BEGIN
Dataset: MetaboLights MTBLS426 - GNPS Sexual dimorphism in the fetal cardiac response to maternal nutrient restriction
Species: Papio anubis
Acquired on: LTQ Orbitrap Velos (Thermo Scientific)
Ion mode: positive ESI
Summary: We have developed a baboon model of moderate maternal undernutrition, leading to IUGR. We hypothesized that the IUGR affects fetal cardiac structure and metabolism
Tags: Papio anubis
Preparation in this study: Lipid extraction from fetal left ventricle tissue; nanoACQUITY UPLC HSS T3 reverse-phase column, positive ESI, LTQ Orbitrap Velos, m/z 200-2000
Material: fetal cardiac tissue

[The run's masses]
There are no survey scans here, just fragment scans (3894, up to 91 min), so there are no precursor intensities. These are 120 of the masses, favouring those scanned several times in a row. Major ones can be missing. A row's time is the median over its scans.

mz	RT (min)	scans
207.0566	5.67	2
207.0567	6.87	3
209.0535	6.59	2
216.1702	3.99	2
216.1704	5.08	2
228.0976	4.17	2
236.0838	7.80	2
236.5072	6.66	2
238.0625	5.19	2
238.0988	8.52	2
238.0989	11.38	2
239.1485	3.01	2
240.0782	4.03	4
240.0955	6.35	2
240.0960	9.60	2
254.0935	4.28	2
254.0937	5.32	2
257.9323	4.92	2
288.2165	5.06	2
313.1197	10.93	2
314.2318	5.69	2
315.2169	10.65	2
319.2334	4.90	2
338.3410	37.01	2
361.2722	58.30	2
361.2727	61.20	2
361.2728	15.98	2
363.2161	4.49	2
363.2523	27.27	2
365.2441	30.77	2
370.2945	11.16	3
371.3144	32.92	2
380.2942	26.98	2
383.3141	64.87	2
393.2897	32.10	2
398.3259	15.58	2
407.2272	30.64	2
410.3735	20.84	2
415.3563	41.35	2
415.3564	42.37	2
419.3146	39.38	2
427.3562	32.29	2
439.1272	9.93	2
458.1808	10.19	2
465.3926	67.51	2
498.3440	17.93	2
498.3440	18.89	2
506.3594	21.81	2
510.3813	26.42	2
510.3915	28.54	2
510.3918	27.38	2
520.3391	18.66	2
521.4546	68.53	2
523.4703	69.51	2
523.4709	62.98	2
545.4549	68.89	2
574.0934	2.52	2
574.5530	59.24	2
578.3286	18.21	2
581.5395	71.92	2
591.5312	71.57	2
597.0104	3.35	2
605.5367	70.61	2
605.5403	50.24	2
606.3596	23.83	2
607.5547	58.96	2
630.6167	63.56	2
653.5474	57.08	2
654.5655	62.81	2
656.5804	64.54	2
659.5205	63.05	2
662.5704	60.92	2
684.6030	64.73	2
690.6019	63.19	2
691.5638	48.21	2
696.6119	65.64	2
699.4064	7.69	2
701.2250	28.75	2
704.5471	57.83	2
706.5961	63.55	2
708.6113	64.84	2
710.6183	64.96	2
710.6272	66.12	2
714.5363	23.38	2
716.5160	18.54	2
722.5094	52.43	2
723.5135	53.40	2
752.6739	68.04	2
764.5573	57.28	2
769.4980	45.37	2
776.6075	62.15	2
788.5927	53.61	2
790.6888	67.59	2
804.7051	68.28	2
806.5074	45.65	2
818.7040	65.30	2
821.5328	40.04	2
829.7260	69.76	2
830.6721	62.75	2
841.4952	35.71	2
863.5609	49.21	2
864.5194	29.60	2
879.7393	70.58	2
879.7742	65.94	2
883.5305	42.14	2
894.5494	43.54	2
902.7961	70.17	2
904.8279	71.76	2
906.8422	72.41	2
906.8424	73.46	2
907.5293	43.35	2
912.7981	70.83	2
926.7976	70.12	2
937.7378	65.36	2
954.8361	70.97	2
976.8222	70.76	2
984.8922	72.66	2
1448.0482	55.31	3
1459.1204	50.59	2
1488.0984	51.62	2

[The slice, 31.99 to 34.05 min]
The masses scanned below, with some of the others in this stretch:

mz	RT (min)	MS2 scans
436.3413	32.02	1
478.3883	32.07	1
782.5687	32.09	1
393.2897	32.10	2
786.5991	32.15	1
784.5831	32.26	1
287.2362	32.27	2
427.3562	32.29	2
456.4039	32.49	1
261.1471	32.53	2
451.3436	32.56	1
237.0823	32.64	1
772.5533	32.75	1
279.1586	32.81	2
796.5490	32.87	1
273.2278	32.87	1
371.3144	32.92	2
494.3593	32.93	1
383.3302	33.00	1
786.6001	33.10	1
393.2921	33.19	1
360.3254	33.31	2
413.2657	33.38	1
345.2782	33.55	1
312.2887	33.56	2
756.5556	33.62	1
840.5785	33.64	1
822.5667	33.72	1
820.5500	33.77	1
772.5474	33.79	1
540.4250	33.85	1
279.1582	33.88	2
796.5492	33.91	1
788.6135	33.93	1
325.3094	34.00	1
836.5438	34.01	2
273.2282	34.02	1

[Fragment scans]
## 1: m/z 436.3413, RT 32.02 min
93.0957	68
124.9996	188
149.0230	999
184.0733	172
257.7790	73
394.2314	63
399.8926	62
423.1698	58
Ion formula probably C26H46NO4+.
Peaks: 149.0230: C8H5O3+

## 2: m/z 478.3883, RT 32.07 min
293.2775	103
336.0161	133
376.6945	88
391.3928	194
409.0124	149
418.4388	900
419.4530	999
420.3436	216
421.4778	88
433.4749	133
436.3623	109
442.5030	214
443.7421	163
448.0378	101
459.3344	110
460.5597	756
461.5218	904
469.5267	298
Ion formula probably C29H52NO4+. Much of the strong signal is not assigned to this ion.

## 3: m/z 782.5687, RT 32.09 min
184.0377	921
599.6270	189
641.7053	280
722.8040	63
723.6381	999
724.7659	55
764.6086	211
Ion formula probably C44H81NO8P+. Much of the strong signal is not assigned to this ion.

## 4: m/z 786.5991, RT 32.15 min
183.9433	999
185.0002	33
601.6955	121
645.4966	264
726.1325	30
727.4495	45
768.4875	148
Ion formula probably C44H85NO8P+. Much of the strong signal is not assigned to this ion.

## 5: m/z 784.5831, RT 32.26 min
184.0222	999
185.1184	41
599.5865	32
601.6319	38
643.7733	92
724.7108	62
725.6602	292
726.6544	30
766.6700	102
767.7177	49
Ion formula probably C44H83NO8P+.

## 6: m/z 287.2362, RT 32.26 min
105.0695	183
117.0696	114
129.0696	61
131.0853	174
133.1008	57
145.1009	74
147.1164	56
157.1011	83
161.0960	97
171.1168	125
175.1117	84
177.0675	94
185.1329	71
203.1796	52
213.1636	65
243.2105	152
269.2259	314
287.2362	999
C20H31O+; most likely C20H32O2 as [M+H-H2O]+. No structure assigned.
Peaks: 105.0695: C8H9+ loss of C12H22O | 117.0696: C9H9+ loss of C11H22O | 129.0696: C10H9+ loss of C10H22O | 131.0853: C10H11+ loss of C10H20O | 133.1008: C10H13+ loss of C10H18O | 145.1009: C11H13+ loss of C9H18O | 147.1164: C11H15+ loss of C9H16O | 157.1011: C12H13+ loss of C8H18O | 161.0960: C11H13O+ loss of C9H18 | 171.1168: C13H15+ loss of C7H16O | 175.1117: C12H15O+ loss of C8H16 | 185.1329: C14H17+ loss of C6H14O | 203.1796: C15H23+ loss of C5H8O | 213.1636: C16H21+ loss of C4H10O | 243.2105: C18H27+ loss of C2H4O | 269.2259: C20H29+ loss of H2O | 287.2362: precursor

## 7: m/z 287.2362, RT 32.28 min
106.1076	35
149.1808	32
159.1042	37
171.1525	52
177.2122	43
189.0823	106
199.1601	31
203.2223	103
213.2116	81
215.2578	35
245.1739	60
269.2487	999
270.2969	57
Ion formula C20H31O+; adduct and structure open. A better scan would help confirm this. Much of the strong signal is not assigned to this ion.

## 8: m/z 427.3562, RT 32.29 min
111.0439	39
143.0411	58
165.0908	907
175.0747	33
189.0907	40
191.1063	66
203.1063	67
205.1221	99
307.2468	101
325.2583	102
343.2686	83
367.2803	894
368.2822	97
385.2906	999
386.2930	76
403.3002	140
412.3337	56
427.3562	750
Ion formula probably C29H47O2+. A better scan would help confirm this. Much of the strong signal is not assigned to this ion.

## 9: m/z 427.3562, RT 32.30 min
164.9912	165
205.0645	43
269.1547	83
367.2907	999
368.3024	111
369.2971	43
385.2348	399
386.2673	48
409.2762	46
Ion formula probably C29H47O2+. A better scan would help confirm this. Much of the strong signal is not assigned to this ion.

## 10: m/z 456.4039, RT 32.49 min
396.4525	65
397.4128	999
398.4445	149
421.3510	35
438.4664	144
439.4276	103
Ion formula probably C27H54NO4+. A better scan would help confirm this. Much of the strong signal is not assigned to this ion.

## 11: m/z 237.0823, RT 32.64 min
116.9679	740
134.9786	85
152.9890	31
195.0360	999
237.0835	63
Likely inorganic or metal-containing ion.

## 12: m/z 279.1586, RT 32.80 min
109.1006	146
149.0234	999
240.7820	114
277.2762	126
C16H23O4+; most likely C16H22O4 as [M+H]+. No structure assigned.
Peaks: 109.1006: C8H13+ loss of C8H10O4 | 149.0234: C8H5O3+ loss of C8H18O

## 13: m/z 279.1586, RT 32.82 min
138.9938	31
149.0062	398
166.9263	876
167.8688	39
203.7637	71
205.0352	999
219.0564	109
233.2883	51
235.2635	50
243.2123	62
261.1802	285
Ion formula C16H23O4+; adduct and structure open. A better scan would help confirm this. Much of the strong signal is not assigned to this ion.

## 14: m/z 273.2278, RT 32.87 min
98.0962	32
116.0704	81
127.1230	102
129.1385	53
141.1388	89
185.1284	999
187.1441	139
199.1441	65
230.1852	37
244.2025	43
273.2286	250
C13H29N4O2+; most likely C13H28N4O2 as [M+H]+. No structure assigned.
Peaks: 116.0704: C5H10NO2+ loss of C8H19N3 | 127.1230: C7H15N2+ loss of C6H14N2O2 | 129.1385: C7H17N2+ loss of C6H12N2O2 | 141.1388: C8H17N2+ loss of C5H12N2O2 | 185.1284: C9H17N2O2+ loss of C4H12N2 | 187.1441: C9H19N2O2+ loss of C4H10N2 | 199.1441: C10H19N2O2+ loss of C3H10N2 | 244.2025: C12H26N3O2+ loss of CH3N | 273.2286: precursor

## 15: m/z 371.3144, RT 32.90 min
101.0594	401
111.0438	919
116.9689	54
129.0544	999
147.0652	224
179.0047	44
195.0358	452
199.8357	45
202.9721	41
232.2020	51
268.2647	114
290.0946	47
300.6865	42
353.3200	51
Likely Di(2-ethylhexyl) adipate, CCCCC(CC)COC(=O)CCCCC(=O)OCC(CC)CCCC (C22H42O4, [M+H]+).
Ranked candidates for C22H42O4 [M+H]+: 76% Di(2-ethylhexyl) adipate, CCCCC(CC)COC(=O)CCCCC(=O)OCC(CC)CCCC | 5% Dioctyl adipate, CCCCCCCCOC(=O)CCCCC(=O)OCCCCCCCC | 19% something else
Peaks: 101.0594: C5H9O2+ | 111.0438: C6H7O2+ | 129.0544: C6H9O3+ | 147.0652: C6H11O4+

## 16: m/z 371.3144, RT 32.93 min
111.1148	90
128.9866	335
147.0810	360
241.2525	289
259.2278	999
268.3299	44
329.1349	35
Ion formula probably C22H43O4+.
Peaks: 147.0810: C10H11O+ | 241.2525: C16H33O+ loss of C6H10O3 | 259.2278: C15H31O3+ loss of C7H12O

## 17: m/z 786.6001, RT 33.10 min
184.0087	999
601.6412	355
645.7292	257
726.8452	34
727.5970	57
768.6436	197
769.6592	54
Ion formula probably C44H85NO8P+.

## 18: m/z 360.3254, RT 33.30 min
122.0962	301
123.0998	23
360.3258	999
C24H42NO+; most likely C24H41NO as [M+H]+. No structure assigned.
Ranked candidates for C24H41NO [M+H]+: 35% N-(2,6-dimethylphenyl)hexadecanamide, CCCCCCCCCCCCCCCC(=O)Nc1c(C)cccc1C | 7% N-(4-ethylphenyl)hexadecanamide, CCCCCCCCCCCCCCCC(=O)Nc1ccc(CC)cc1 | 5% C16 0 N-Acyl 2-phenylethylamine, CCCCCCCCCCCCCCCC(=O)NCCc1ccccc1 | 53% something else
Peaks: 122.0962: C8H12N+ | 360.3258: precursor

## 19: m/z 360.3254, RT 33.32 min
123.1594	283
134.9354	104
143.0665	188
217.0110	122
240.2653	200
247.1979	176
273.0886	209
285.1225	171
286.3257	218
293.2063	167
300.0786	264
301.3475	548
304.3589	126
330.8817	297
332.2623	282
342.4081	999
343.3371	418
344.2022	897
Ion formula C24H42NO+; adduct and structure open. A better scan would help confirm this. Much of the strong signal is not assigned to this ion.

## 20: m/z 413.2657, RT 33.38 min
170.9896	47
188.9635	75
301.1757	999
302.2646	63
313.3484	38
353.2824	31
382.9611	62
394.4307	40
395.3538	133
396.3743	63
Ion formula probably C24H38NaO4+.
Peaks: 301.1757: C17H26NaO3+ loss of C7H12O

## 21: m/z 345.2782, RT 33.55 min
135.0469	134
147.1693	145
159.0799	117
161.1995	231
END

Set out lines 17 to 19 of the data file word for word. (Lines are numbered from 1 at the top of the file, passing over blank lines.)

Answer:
228.0976	4.17	2
236.0838	7.80	2
236.5072	6.66	2